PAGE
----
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There are at least three solutions:
Some argue that the Bible is contradictory concerning how many supervisors Solomon had, whether he had 3,300 or 3,600. Here are the relevant verses.
1 Kings 5:16
- besides Solomon's 3,300 chief officers who were over the work, who had charge of the people who carried on the work.
2 Chronicles 2:2
- And Solomon assigned 70,000 men to bear burdens and 80,000 to quarry in the hill country, and 3,600 to oversee them.
There are at least three solutions to this alleged contradiction.
One possible solution is the 2 Chronicles 2:2
This is not too great a problem. The most likely solution is that the author of 2 Chronicles included the 300 men who were selected as reservists to take the place of any supervisors who would become ill or who had died, while the author of the 1 Kings 5:16
passage includes only the supervisory force. With the group as large as the 3,300, sickness and death certainly did occur, requiring reserves who would be called up as the need arose (n.d.).
1 Kings 9:23
- These were the chief officers who were over Solomon's work: 550 who had charge of the people who carried on the work.
2 Chronicles 8:10
- And these were the chief officers of King Solomon, 250, who exercised authority over the people.
For 1 Kings, if we add up the number of overseers and chief officers, we get 3,300 + 550 = 3,850.
For 2 Chronicles, if we add up the number of overseers and chief officers, we get 3,600 + 250 = 3,850.
Now the numbers of supervisors would be the same. It is possible that 1 Kings and 2 Chronicles are dividing the overseers differently. Perhaps 1 Kings is dividing these two groups of officers by their authority, whereas 2 Chronicles is dividing the two groups of officers by their nationality.
This solution is the view of Old Testament commentators Keil and Delitzsch.
It is also possible that a copyist simply made a mistake in copying the manuscript.
Some people have trouble accepting possible explanations to alleged contradictions in the Bible, especially ones that they consider a stretch. For example, Dan Barker, president of the Freedom From Religion Foundation, says this:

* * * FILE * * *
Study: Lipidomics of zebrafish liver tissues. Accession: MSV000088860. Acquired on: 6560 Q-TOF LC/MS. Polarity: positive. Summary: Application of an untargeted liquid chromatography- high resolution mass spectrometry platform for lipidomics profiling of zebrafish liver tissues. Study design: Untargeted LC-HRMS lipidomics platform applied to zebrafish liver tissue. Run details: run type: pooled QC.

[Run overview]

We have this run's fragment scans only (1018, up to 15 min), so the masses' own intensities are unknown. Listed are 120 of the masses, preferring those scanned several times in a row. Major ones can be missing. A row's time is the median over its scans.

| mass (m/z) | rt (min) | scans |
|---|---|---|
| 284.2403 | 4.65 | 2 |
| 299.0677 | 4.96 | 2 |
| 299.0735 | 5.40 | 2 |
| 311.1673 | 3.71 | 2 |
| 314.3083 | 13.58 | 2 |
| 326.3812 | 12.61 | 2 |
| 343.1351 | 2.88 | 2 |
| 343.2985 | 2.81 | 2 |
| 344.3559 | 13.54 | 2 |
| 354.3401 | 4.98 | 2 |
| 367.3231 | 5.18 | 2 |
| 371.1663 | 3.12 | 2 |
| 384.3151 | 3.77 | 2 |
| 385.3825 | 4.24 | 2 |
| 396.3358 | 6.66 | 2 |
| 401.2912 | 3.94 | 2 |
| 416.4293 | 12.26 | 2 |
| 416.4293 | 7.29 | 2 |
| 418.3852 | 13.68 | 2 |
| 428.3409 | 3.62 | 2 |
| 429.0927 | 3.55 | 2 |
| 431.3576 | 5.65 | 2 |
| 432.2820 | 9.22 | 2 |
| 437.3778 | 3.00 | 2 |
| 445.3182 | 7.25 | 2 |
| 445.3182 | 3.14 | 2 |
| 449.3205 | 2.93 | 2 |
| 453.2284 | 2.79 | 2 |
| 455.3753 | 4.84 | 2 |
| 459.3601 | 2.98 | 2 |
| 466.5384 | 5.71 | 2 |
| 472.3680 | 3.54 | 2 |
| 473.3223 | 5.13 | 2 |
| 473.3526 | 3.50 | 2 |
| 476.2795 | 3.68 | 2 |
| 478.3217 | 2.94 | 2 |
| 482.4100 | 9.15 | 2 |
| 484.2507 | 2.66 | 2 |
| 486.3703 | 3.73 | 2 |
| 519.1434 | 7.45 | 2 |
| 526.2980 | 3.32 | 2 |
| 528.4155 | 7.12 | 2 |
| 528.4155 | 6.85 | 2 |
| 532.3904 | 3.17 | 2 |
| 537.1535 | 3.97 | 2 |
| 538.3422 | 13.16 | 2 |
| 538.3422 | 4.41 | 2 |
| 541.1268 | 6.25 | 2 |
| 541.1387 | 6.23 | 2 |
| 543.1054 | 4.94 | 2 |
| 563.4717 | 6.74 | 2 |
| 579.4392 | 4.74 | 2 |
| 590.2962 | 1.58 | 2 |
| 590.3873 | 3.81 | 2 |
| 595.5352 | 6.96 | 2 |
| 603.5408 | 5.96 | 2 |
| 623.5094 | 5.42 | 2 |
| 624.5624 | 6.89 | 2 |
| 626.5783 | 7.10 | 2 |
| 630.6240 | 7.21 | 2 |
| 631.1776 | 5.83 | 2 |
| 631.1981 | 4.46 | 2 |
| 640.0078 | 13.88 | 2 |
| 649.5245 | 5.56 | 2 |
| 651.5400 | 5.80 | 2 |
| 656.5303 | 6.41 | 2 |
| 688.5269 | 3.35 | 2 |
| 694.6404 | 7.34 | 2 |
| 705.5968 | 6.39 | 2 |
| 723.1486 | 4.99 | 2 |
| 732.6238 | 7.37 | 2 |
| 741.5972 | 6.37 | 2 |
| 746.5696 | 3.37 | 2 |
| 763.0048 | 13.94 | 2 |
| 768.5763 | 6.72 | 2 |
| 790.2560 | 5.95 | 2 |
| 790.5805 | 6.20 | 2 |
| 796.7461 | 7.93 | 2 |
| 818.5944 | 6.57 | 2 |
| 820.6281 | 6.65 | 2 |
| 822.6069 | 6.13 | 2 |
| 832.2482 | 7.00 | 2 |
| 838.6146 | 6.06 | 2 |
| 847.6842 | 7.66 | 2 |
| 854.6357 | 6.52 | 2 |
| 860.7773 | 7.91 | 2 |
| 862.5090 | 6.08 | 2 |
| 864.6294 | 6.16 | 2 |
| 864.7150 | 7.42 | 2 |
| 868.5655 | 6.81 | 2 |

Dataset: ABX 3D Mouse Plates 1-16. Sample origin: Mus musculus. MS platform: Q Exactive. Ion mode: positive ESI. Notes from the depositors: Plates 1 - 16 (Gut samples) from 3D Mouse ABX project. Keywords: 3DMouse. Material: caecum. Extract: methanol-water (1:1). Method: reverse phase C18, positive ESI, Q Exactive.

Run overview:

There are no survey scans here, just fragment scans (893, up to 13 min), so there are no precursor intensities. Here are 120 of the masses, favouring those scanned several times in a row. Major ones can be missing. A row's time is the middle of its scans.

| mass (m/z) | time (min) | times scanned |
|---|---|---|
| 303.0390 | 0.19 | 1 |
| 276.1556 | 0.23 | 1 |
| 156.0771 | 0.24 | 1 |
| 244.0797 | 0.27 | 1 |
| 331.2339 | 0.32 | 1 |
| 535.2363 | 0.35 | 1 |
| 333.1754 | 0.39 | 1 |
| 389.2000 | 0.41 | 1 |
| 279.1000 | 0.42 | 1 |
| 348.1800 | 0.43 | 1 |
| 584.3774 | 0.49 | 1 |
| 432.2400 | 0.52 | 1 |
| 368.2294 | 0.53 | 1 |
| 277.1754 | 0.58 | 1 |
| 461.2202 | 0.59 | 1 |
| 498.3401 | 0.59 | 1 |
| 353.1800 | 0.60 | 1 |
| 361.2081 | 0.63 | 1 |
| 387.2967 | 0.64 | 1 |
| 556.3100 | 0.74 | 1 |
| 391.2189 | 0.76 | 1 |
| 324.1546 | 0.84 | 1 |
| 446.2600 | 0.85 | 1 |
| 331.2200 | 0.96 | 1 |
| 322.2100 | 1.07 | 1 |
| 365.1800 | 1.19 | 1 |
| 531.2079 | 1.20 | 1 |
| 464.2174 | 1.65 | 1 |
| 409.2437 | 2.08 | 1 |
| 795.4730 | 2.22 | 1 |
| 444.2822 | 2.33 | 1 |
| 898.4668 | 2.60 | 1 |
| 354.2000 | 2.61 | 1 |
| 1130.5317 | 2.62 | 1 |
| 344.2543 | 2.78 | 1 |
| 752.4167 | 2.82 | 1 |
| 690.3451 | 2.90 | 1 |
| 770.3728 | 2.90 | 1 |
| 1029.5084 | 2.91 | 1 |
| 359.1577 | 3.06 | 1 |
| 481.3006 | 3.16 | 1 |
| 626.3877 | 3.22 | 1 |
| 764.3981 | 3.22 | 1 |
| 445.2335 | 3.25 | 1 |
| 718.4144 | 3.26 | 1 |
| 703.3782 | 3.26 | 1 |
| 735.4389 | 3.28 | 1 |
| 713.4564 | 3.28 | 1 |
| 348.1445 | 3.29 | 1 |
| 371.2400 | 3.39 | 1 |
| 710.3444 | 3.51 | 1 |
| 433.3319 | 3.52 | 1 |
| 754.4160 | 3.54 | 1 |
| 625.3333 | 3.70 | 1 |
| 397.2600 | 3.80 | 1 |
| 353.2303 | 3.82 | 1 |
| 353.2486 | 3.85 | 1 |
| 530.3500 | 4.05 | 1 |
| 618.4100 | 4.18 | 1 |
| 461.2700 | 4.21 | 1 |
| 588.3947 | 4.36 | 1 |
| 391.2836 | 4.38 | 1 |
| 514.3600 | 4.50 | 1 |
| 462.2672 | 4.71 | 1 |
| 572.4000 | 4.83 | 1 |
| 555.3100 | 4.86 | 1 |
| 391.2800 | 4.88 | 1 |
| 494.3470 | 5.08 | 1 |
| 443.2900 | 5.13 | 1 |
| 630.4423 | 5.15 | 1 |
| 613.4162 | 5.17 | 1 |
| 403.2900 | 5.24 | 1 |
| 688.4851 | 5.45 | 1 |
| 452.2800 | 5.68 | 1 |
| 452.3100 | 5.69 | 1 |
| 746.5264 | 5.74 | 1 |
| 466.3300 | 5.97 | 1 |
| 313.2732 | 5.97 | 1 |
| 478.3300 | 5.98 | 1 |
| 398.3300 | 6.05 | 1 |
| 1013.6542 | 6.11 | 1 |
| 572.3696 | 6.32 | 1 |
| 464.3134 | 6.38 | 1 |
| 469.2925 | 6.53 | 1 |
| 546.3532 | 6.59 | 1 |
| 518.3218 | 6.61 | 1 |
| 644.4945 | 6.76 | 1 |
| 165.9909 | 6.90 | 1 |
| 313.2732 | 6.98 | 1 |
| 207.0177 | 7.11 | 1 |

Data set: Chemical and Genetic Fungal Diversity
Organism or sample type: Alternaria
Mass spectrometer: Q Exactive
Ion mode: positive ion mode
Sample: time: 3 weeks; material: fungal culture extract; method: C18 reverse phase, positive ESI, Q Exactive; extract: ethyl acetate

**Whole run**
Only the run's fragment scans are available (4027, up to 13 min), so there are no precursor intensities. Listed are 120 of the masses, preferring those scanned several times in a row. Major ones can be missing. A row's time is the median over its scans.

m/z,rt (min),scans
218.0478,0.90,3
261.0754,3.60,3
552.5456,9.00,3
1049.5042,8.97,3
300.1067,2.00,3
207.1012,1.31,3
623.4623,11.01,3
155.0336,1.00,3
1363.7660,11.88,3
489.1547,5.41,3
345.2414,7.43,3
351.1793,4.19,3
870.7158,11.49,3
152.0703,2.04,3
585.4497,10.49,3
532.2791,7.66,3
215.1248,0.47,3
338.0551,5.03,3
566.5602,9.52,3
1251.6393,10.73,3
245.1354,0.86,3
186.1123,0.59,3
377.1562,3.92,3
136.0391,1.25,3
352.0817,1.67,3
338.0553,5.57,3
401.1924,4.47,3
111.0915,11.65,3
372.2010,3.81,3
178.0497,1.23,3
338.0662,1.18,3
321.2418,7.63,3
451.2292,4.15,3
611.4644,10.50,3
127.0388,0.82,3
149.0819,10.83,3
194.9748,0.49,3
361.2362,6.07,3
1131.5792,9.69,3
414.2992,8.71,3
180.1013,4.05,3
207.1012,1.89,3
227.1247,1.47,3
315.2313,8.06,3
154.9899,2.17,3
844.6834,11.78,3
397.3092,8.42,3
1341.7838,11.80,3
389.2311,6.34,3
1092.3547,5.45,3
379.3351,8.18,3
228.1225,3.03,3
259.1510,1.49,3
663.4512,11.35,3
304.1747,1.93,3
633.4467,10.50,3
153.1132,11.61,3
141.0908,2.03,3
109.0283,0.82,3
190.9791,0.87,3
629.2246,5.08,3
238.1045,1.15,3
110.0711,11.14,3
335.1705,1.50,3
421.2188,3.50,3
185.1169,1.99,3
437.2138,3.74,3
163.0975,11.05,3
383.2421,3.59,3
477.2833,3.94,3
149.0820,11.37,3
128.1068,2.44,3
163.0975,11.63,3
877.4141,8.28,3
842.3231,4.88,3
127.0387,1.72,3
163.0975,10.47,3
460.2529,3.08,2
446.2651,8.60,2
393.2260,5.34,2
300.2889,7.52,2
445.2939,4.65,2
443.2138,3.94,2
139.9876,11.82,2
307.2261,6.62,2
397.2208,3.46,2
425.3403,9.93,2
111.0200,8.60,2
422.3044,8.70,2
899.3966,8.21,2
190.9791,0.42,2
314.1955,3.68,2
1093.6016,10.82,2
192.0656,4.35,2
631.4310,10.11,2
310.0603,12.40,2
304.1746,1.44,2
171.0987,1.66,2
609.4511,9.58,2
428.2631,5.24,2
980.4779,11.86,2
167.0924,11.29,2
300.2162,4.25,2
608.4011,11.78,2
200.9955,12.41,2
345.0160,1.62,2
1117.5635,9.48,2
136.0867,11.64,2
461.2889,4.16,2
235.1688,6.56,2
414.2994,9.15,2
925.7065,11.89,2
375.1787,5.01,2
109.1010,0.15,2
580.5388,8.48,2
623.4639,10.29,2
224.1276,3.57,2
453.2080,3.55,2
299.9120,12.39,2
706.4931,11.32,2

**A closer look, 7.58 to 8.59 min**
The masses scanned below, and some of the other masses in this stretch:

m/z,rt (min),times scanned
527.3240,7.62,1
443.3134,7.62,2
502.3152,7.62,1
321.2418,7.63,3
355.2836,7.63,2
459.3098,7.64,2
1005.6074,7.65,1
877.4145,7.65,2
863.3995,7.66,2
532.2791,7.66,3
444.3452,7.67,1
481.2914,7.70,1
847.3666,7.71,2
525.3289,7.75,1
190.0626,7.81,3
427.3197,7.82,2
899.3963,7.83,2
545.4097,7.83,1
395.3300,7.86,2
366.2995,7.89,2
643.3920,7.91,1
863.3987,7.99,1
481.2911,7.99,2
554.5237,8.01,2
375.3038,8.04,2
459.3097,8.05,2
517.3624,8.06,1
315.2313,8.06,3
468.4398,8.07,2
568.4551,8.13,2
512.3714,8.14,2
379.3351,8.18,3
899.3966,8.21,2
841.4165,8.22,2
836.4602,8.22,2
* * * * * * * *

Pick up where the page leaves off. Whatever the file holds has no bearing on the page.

I have received numerous replies from Christians who think that these contradictions are either trivial or easily explained. Yet not a single "explanation" has been convincing.
The fact is that there are plausible explanations for every alleged contradiction in the Bible. That there is a plausible explanation for an alleged contradiction does not mean that it is definitely the correct explanation for the alleged contradiction.
However, as long as a possible explanation has been suggested, then it has been objectively demonstrated that there is no necessary contradiction regarding the Bible verses and passages brought up.
When people like Dan Barker say that they don't find a particular explanation for a contradiction "convincing," then that is merely their opinion. A plausible explanation has been suggested that eliminates the necessary alleged contradiction. They simply don't like it, which is not at all a relevant argument against the explanation.
To read more about solutions to Bible contradictions and difficulties, check out Norman Geisler's The Big Book of Bible Difficulties: Clear and Concise Answers from Genesis to Revelation. While we do not agree with some of Geisler's theology, particularly concerning his view of predestination, this book is still an excellent resource. It is thorough and filled with research.
Another book to check out is Tim Chaffey's Demolishing Supposed Bible Contradictions: Exploring Forty Alleged Contraditions, which also answers many alleged contradictions in the Bible.